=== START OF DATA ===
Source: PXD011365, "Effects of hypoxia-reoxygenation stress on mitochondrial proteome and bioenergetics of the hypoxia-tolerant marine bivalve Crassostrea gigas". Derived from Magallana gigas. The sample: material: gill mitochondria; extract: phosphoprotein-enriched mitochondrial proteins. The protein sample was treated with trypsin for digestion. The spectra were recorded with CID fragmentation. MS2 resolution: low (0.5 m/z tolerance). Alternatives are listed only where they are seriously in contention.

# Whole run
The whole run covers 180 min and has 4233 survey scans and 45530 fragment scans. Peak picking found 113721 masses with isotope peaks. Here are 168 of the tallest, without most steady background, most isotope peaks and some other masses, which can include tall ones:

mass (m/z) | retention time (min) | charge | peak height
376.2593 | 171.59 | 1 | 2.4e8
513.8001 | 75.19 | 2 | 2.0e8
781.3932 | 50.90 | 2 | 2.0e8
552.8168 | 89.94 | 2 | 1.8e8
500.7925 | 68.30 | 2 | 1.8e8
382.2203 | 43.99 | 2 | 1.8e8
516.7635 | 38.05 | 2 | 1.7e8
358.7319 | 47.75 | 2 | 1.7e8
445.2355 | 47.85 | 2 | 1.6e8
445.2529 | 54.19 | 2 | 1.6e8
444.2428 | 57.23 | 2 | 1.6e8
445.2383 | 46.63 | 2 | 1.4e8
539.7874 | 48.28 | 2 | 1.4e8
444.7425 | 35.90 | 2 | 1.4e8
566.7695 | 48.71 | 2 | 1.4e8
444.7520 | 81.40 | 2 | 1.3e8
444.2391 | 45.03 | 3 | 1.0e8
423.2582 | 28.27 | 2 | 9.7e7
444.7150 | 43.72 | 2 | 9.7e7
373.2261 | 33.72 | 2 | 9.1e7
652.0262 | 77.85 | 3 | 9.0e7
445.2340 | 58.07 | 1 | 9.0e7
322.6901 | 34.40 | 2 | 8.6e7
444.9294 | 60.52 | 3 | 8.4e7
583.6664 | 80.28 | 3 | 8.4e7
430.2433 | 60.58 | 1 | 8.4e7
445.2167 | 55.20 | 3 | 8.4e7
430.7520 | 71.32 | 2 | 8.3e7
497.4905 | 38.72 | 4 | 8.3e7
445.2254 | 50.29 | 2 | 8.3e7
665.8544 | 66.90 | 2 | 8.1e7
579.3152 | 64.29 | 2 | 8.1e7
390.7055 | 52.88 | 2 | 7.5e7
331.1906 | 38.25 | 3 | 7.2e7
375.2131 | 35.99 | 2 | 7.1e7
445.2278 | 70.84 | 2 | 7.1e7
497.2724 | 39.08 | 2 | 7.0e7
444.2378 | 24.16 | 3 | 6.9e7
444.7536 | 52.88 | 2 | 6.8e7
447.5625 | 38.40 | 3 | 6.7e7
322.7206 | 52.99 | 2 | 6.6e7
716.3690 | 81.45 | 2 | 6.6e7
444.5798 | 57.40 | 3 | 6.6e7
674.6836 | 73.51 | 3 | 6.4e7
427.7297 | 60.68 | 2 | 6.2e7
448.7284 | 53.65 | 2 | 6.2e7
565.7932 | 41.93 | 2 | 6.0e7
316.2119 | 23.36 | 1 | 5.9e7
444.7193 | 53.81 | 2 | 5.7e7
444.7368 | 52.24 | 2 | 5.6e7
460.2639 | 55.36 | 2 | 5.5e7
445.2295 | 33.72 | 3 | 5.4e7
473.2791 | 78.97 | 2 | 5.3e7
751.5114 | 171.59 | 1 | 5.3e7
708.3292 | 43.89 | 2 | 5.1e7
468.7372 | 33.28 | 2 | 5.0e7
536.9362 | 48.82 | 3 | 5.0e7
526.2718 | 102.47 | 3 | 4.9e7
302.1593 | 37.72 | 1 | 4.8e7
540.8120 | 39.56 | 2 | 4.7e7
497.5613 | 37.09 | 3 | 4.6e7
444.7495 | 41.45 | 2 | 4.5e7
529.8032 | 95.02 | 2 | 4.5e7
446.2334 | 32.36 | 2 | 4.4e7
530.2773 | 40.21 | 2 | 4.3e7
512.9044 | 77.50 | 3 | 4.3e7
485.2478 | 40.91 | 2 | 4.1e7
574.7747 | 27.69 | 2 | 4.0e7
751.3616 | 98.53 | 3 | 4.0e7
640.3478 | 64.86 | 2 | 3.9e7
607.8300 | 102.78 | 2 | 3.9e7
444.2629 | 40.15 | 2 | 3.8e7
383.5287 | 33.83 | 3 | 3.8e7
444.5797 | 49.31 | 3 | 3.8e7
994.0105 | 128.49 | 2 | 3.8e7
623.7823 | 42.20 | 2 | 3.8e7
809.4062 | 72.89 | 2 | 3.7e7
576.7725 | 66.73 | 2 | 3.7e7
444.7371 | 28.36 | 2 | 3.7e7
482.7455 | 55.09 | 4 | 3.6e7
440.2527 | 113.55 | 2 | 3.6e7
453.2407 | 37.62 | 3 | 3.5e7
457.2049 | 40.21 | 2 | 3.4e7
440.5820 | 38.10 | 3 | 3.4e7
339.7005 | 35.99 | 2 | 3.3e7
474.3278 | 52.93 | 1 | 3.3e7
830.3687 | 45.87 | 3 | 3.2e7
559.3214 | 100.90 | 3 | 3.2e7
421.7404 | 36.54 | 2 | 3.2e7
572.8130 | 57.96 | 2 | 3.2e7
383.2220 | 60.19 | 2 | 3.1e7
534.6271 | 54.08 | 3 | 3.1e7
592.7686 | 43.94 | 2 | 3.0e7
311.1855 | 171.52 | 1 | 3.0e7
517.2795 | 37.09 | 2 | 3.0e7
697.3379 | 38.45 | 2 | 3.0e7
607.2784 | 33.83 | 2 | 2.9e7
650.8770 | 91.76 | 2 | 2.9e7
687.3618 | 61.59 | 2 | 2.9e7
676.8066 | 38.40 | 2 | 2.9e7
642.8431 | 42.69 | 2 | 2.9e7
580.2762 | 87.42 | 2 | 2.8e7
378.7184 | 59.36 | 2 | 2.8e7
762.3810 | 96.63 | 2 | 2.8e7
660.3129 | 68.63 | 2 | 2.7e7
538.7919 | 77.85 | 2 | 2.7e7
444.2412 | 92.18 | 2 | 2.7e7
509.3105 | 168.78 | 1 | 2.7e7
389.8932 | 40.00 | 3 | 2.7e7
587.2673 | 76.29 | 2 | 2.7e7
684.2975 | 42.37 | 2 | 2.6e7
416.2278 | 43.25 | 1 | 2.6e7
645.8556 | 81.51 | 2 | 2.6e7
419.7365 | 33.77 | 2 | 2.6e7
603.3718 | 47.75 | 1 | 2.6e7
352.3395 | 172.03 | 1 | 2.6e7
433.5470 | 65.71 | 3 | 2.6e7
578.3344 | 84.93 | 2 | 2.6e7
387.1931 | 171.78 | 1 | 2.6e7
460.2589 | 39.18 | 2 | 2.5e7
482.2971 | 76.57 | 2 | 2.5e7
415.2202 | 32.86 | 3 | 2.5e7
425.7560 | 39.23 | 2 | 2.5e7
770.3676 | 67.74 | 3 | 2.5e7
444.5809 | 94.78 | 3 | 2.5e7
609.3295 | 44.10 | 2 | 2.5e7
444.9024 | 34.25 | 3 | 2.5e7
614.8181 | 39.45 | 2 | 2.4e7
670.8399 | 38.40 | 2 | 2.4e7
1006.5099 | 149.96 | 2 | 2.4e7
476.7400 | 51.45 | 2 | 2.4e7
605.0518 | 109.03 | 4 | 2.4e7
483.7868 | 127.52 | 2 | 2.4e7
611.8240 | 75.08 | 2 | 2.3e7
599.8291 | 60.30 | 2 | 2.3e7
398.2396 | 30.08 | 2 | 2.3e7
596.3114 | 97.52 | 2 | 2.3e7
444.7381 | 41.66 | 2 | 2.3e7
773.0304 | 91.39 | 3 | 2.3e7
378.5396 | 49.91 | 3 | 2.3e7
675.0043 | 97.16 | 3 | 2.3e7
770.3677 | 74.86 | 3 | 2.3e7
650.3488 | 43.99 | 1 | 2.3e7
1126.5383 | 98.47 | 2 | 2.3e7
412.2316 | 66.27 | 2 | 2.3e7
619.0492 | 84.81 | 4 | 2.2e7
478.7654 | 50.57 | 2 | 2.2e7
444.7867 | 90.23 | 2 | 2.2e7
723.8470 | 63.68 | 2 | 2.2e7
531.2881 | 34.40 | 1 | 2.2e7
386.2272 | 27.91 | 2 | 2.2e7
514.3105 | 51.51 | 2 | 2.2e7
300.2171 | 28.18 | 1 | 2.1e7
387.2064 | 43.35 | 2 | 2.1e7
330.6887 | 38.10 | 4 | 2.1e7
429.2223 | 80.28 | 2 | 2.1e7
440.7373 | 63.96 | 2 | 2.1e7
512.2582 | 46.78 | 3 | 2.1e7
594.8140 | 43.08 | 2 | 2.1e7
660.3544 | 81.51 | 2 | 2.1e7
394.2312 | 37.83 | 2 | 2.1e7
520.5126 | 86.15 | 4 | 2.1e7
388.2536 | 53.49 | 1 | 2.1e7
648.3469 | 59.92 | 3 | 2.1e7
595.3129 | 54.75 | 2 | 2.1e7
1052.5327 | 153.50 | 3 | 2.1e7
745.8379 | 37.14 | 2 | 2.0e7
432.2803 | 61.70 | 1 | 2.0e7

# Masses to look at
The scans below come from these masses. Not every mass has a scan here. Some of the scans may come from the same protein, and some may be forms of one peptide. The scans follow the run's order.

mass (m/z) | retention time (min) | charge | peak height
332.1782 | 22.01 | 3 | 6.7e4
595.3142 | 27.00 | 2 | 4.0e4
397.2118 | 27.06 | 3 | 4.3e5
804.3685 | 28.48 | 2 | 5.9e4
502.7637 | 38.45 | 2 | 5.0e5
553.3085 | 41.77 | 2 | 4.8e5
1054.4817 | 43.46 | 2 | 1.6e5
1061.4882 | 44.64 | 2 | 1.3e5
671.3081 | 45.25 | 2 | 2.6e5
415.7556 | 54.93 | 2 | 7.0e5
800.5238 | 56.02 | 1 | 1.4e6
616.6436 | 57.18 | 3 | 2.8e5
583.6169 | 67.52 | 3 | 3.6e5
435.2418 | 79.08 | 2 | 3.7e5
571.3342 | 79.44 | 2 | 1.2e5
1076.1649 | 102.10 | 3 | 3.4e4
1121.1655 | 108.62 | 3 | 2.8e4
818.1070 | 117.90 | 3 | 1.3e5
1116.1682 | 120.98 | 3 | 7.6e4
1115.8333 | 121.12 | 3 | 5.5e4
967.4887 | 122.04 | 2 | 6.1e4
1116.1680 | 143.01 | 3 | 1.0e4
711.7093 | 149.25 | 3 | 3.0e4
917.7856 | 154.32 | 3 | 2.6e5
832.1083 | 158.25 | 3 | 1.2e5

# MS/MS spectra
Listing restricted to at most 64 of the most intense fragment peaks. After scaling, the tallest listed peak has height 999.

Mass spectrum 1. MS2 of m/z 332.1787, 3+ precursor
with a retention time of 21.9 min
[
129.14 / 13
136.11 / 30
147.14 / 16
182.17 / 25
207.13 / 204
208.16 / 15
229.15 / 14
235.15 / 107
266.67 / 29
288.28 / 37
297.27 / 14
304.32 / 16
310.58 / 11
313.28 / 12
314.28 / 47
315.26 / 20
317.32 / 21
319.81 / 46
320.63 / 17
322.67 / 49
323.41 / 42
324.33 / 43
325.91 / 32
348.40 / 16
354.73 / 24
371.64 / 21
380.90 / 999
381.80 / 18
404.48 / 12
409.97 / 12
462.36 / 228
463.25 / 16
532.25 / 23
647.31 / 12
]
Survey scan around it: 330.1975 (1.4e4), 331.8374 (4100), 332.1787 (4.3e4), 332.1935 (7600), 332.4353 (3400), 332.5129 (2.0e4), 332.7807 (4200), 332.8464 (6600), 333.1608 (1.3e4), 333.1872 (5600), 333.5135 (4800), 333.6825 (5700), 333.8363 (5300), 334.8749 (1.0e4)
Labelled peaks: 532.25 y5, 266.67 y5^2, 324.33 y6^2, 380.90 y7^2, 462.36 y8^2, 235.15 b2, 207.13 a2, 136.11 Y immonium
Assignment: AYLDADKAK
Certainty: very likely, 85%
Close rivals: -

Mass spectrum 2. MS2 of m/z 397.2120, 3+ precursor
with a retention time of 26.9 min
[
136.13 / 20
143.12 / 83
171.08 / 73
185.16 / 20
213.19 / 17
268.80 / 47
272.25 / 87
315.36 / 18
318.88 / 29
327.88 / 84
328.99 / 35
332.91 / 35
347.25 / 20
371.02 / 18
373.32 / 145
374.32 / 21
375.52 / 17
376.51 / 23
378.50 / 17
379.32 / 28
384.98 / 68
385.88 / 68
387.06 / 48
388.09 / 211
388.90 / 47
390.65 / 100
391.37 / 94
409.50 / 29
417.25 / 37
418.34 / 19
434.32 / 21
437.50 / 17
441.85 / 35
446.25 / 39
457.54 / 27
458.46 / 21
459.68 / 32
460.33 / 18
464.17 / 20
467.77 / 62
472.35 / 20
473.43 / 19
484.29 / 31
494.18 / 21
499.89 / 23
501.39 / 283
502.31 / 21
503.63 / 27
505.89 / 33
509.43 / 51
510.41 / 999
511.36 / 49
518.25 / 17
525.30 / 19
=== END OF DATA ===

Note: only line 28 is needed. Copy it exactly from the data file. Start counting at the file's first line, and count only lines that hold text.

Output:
444.9294 | 60.52 | 3 | 8.4e7